July 21, 2011
"Californians would rather ease penalties than pay more for prisons"
The title of this post is the headline of this new Los Angeles Times article which reports on the results of a recent poll. Here are some of the the details:
Cash-strapped Californians would rather ease "third-strike" penalties for some criminals and accept felons as neighbors than dig deeper into their pockets to relieve prison overcrowding, a new poll shows.
In the wake of a court order that the state move more than 33,000 inmates out of its packed prisons, an overwhelming number of voters oppose higher taxes — as well as cuts in key state services — to pay for more lockup space.
The survey, by The Times and the USC Dornsife College of Letters, Arts and Sciences, shows a clear shift in attitude by residents forced to confront the cost of tough sentencing laws passed in recent decades.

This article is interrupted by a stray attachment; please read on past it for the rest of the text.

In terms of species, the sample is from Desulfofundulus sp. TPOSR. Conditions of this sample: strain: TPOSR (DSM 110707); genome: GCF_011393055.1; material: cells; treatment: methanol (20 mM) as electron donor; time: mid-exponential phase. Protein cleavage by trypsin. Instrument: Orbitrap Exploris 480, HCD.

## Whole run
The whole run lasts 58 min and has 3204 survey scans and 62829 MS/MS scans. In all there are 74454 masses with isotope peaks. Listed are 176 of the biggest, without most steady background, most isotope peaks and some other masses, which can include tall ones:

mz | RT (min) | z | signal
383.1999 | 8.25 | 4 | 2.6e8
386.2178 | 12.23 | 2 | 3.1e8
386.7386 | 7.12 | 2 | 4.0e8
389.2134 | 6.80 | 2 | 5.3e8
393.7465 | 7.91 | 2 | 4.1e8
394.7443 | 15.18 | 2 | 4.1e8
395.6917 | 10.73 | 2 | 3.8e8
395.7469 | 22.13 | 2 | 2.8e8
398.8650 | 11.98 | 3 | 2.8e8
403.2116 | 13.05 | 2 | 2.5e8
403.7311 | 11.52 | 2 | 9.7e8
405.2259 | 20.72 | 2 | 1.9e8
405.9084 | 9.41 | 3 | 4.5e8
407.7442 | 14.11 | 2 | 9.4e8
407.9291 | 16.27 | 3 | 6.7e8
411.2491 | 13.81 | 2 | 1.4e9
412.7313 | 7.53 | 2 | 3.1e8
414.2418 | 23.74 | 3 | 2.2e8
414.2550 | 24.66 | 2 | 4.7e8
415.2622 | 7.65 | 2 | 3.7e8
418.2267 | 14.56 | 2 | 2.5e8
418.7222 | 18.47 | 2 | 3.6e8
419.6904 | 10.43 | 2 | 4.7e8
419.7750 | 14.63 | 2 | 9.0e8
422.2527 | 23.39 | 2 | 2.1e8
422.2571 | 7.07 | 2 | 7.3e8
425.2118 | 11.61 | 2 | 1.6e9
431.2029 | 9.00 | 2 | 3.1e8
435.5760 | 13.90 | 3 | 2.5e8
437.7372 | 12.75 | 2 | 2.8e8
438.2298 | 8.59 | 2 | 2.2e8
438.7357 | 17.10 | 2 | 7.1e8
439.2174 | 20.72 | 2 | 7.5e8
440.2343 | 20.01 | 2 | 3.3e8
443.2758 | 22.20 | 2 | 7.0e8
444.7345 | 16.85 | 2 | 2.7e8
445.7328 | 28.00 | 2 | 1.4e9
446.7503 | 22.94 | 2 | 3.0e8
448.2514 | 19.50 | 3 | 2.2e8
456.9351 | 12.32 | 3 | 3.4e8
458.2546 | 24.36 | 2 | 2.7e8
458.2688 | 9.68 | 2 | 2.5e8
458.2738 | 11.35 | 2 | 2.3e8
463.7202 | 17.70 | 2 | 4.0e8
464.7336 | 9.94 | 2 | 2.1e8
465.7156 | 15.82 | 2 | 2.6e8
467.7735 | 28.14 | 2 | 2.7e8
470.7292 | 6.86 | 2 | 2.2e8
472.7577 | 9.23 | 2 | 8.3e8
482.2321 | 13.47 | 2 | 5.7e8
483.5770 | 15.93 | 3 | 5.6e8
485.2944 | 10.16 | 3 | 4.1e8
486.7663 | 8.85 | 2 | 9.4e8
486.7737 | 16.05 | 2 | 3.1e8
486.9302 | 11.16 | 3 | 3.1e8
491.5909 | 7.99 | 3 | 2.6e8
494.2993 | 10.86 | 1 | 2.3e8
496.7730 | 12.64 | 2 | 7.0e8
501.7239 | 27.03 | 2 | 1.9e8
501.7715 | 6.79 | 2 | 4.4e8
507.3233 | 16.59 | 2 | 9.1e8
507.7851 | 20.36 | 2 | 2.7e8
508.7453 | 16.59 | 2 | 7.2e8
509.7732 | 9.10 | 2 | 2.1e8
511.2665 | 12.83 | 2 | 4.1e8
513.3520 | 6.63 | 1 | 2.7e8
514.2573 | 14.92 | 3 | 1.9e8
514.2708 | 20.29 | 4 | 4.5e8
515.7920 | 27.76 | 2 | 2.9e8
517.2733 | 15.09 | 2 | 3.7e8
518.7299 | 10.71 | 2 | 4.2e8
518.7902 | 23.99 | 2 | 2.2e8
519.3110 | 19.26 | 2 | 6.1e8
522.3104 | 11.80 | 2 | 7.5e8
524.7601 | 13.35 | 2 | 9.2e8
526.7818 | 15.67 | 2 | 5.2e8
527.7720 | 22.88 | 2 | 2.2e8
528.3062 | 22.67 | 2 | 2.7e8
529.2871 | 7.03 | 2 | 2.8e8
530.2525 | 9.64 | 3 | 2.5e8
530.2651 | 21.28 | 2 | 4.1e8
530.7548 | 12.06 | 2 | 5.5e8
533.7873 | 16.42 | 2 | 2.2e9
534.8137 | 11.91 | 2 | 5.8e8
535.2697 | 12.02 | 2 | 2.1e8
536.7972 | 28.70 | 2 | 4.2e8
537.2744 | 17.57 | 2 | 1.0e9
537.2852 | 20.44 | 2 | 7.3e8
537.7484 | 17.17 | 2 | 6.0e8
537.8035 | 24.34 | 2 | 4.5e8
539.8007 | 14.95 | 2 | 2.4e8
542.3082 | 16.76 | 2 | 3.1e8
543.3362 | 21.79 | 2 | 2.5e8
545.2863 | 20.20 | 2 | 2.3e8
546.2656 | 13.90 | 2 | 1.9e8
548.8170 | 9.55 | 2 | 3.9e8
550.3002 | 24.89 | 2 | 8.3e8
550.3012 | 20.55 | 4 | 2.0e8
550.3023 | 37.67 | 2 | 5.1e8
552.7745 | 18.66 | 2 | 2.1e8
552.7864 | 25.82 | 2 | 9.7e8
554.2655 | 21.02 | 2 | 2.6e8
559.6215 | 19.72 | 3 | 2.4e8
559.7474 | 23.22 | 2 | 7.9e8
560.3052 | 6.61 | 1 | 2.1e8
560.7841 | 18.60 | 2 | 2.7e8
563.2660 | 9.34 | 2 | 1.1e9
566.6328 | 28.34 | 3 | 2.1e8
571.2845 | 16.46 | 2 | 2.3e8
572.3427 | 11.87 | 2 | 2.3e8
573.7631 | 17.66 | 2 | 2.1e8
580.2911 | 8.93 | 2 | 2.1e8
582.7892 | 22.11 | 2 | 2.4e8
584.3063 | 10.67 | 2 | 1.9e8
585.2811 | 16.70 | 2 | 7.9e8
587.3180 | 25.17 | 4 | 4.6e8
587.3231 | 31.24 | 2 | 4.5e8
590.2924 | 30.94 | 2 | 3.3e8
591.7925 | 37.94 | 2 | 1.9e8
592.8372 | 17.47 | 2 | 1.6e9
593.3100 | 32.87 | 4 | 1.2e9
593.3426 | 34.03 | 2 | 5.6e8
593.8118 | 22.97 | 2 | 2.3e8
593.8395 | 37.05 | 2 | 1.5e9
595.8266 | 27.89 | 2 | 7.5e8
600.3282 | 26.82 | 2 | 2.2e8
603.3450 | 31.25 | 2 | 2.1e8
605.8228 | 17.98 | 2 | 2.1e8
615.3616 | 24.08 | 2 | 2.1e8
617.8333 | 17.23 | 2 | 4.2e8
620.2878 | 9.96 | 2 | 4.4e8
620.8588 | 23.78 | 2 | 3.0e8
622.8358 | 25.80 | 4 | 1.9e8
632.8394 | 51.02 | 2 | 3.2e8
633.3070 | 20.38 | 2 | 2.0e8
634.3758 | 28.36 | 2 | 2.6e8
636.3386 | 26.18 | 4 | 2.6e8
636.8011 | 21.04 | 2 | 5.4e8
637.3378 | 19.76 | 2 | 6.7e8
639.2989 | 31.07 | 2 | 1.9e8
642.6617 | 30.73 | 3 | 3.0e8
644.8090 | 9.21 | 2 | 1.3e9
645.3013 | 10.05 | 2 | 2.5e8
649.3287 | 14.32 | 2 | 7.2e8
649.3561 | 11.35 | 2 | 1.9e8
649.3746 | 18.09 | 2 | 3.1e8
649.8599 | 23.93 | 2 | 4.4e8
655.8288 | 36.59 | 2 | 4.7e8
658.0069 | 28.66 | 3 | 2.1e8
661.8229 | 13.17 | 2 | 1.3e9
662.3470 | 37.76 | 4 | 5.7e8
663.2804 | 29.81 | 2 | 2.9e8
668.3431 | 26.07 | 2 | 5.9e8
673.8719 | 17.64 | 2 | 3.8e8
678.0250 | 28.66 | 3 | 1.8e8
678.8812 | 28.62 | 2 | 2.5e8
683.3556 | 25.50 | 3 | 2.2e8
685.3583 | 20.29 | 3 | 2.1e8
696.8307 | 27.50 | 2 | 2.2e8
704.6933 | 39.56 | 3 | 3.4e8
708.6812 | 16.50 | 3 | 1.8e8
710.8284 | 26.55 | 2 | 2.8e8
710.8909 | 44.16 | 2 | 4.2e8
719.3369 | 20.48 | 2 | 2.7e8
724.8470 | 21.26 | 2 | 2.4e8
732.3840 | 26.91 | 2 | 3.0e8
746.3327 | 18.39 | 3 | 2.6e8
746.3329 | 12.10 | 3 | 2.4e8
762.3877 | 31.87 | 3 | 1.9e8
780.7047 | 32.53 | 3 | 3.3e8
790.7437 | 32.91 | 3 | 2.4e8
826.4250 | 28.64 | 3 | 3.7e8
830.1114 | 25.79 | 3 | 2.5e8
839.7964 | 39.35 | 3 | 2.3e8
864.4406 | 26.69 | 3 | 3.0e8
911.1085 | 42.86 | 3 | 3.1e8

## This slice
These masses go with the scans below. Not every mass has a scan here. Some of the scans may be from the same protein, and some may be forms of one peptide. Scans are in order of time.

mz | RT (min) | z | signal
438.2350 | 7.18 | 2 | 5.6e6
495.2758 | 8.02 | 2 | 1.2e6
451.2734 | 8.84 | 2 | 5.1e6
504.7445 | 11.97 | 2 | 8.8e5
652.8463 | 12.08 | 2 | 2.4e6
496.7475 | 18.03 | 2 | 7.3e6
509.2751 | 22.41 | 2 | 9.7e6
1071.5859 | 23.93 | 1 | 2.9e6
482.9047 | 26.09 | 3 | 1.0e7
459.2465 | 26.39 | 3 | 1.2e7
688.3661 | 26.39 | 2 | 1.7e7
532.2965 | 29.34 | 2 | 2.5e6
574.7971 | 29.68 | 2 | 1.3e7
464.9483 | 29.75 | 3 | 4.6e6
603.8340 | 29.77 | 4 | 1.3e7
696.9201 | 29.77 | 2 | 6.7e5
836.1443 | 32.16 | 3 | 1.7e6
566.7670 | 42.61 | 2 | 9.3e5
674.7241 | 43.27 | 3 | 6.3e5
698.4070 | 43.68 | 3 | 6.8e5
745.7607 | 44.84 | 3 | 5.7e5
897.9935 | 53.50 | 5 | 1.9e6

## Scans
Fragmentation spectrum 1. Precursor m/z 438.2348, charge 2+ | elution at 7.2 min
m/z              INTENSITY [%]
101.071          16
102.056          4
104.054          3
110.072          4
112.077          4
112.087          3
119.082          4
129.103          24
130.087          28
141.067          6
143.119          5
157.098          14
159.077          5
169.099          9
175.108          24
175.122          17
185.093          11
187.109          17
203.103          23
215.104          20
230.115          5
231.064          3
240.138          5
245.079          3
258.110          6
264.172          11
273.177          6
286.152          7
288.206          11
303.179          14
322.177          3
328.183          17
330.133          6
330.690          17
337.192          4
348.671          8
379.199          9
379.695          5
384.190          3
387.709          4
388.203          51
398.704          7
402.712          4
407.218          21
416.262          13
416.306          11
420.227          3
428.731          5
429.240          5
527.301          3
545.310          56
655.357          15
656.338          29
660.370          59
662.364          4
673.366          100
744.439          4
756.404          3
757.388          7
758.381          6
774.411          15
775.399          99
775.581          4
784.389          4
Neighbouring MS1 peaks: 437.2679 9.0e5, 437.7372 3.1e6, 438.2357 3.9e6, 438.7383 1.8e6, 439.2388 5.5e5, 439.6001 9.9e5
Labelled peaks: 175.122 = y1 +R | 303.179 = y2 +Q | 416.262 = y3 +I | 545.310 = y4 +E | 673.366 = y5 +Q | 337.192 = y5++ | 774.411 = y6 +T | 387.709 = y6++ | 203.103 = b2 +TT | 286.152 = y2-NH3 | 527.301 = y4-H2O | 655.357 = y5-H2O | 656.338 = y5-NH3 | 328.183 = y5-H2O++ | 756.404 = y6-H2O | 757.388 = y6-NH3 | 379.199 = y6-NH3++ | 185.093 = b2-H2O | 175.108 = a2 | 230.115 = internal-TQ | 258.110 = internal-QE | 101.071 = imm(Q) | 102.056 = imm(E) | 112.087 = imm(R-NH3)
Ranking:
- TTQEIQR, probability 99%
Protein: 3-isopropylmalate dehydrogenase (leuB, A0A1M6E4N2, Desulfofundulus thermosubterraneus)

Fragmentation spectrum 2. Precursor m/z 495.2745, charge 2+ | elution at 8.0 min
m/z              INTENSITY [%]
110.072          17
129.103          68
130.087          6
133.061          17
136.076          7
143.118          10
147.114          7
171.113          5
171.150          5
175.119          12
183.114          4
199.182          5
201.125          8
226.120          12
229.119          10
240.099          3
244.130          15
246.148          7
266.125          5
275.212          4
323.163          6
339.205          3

The poll canvassed 1,507 registered California voters between July 6 and July 17, about six weeks after the U.S. Supreme Court upheld an earlier court order requiring the inmate numbers to be cut. It was conducted by two firms in the Washington, D.C., area: Greenberg Quinlan Rosner, a Democratic firm, and American Viewpoint, a Republican firm....
The pollsters noted that people don't generally favor the release of convicted criminals. But "when it comes to prisons," said Linda DiVall of American Viewpoint, "voters are looking for solutions that don't raise taxes or take money from other priorities like education."
Only 12% of respondents said they'd be willing to accept less state spending on healthcare or education to pay for more prisons. And less than a quarter of voters want to pay higher taxes to build prisons or ship inmates to private lockups in other states to comply with the courts.
July 21, 2011 at 10:35 PM | Permalink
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